Due to a growing organization, Jane has recently hired two accounting analysts. While she prides herself on mentoring new hires, she knows that cybersecurity is a knowledge gap. After all, Jane went to school to earn a CPA, not fight off hackers. How does strong user access management help Jane and her department thrive in the midst of expansion? For her to succeed with user access management, she’ll need to use each of the elements covered above.
As part of the annual planning for the finance department, Jane is asked to plan risk management for her department. That responsibility includes financial controls such as approval limits for spending. It also includes learning how to apply the company’s cybersecurity requirements to her staff. To improve security, she sets a goal to review all user access in her department quarterly and use the company’s new software solution.
Access Management Software
A few months ago, Jane’s company implemented Lifecycle Management. To apply it to finance, Jane attends a self-guided training session and takes some notes. With the solution’s self-service access request model, requesting additional access is up to her employees. Jane introduces Lifecycle Management to her team as a new way to request system access. Her team is pleased because the old way of requesting access by sending one-off emails to Jane took a long time.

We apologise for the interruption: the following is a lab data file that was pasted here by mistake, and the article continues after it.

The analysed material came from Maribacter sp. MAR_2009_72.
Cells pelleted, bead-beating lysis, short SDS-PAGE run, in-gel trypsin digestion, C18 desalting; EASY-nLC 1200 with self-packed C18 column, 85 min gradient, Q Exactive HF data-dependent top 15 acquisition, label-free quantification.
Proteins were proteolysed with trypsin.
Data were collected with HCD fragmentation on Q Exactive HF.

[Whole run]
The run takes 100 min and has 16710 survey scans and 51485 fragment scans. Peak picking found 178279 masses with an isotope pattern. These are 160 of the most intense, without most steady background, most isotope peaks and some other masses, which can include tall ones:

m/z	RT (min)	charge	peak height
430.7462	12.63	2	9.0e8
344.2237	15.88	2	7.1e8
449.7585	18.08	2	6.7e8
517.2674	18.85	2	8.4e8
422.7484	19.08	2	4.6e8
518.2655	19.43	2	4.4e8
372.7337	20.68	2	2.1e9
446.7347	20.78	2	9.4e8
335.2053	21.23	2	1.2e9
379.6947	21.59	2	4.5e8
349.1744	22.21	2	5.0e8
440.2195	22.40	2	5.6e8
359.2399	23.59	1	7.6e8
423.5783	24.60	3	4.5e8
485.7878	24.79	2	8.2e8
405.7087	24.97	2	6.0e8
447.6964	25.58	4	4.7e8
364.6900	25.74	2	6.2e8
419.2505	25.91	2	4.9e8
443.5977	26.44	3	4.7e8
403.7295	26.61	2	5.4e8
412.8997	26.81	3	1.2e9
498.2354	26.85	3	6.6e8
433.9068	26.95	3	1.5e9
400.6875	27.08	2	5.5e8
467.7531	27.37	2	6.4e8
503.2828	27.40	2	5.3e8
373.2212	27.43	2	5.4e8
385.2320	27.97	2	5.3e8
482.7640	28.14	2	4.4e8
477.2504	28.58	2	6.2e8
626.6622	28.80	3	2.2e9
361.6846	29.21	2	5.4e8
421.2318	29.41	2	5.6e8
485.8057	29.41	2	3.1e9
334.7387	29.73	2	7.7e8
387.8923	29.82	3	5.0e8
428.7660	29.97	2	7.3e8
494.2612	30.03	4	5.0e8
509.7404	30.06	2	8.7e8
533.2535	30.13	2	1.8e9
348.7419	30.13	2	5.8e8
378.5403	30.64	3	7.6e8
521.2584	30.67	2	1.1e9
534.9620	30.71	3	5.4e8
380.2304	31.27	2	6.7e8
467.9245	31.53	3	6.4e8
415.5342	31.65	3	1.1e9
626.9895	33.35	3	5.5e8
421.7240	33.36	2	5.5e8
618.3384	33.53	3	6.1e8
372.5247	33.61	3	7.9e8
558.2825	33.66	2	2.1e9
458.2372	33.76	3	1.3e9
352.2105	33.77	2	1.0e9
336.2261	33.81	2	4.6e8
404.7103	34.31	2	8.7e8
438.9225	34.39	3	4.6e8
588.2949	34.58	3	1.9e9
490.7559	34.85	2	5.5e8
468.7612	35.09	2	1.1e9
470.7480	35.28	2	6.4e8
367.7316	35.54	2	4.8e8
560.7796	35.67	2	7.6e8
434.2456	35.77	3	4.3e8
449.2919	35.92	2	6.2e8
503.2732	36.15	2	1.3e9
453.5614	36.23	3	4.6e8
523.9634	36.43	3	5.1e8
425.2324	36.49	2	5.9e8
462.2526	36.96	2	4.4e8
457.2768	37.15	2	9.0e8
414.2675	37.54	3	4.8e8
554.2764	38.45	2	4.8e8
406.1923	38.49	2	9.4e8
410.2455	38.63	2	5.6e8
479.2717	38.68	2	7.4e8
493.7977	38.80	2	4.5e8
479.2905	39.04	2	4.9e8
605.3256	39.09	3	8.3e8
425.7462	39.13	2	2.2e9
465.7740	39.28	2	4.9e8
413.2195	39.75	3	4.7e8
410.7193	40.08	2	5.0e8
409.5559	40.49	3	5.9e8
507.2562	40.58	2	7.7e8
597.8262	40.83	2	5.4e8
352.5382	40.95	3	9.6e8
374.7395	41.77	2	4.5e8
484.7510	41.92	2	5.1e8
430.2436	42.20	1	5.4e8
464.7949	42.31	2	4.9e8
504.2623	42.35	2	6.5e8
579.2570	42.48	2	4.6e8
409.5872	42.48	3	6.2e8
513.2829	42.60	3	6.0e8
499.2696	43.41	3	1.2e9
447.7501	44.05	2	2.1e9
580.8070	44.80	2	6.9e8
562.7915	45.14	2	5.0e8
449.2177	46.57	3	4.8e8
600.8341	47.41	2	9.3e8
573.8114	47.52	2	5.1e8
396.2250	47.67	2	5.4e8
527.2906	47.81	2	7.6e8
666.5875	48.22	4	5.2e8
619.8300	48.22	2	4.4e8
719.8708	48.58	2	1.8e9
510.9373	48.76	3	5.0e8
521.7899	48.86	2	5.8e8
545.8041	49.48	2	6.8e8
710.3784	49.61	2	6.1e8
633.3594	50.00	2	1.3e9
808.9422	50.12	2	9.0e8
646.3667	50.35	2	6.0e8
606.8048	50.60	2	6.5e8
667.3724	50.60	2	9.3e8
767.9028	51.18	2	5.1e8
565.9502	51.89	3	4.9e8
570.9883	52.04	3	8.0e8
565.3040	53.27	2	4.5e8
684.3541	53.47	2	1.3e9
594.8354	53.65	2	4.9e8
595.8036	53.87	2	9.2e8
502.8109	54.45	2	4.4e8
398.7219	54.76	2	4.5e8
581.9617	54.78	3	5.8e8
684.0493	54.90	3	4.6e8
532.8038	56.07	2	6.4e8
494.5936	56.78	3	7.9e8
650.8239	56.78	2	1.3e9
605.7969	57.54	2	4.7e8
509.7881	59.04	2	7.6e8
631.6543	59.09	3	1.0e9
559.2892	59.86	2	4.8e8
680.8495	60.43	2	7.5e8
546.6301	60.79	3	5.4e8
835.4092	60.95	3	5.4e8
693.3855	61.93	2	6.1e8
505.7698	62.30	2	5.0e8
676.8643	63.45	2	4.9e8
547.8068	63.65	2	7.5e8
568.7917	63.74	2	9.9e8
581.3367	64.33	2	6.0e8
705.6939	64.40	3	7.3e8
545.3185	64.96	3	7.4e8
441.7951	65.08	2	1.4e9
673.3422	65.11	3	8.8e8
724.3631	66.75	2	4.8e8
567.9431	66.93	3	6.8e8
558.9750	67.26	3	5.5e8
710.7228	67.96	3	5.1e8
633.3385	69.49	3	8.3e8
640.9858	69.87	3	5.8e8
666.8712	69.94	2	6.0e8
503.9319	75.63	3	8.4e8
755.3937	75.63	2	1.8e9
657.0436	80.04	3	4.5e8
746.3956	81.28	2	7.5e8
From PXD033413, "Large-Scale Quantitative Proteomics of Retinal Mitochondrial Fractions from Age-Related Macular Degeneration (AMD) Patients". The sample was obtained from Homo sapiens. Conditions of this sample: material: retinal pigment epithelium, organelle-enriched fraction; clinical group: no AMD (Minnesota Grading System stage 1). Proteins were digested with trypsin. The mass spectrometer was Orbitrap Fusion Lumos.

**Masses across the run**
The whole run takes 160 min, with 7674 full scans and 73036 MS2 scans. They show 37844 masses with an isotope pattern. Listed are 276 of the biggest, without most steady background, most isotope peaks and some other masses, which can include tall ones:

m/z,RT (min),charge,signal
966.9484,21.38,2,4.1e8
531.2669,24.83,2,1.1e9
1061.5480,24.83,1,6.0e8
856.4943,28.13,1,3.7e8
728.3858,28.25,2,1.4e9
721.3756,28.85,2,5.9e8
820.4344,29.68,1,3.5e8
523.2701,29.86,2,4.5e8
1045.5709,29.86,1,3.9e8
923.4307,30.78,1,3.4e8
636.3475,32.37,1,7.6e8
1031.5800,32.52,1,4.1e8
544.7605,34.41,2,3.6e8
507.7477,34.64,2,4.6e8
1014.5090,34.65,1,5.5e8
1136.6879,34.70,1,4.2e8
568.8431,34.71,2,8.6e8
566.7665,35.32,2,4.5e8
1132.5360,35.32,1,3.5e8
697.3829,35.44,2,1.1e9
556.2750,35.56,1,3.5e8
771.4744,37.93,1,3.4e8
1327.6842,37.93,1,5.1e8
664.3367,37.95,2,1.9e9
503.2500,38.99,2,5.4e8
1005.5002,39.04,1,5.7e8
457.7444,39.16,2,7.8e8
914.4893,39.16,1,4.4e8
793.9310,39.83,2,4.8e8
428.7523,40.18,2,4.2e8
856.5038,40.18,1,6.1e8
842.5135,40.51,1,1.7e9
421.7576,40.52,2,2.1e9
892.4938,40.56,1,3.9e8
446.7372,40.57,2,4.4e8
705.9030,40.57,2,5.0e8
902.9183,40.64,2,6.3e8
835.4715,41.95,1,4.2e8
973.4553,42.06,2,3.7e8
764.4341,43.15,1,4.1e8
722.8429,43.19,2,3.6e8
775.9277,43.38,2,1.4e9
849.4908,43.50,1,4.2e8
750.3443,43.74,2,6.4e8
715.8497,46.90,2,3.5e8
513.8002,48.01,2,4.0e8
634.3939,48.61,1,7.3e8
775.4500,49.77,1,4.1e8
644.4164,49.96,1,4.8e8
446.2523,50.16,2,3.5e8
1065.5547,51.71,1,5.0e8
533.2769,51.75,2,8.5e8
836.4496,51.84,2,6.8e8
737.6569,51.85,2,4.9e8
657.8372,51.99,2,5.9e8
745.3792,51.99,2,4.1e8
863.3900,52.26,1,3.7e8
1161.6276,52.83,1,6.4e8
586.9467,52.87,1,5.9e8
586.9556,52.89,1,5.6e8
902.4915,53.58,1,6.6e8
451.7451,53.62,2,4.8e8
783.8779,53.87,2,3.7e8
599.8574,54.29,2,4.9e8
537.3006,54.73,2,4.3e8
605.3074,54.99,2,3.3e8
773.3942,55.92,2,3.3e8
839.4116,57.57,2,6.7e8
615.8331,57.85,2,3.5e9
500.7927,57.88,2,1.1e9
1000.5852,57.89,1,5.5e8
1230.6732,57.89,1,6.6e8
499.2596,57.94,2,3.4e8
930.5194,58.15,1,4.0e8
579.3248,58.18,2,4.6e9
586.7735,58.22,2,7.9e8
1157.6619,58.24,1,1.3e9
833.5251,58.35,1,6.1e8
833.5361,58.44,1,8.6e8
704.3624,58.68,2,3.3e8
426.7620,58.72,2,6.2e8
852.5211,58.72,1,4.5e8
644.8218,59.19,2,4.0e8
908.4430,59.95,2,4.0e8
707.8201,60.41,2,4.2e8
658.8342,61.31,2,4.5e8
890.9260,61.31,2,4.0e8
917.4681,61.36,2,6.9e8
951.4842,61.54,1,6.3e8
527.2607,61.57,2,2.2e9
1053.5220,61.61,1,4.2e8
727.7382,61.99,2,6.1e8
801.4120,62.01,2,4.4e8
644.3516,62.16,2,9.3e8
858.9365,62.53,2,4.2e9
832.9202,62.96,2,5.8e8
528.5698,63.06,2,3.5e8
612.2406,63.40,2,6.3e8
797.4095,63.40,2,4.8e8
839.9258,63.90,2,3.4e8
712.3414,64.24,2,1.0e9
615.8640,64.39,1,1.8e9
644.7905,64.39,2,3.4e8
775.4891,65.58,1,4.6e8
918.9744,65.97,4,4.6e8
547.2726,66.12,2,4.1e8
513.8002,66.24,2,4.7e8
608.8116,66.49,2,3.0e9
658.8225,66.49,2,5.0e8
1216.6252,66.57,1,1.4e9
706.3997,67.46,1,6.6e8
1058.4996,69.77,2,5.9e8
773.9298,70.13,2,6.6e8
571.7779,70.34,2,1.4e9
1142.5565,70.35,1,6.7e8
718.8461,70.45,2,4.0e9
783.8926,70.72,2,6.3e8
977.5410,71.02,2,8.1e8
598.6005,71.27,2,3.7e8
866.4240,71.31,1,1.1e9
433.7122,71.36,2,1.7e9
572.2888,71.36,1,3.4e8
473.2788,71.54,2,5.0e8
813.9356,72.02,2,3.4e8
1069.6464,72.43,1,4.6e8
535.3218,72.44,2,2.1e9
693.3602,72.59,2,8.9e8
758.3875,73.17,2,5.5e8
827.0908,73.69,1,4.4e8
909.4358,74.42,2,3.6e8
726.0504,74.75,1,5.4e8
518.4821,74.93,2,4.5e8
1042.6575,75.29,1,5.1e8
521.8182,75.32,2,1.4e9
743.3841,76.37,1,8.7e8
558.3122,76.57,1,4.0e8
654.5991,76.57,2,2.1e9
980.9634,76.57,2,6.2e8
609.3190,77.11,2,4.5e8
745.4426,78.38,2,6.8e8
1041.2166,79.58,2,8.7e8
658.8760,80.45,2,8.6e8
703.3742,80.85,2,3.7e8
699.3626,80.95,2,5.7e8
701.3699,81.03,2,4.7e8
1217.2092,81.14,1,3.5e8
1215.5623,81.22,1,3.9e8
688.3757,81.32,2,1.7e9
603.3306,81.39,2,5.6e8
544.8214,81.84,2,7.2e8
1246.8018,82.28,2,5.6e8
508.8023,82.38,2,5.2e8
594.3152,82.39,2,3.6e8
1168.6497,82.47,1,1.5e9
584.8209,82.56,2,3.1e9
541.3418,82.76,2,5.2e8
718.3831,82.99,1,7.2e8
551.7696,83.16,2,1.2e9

Access Management Training
During the company’s annual cybersecurity training, Jane and her team all work through the company’s training program. It’s a broad program. There are modules dedicated to employee password management training. Further, there are specialized modules on emerging technologies such as containers. After finishing this training, the finance team understands how using a few simple best practices will protect them from most access governance failures.
User Access Management Processes
It’s the second Tuesday of the quarter. Jane’s Outlook calendar sends her a reminder. Time to check the user access report for her department. She downloads a report from her company’s user access management portal. The results are simple: 10 access requests from her employees in the past quarter, and all of them were approved correctly, including one delete access request. That last one is especially important: one of her analysts moved to sales from finance. That means she’s no longer permitted access to the company’s financial data.
Every six months, Jane’s calendar prompts her to do another process. She checks with the audit group and IT security. Are there any security issues she needs to know about? Are there improved processes she should share with her team? This proactive step is unusual compared to other managers. However, it goes a long way in securing finance’s reputation as one of the best-managed departments in the company.
Take Action to Improve Your User Access Management
From experience, highly dedicated managers like Jane are quite rare. Outside of IT, few managers think much about user access issues. That’s why you need a tool such as Compliance Auditor to ensure consistency in your access management processes.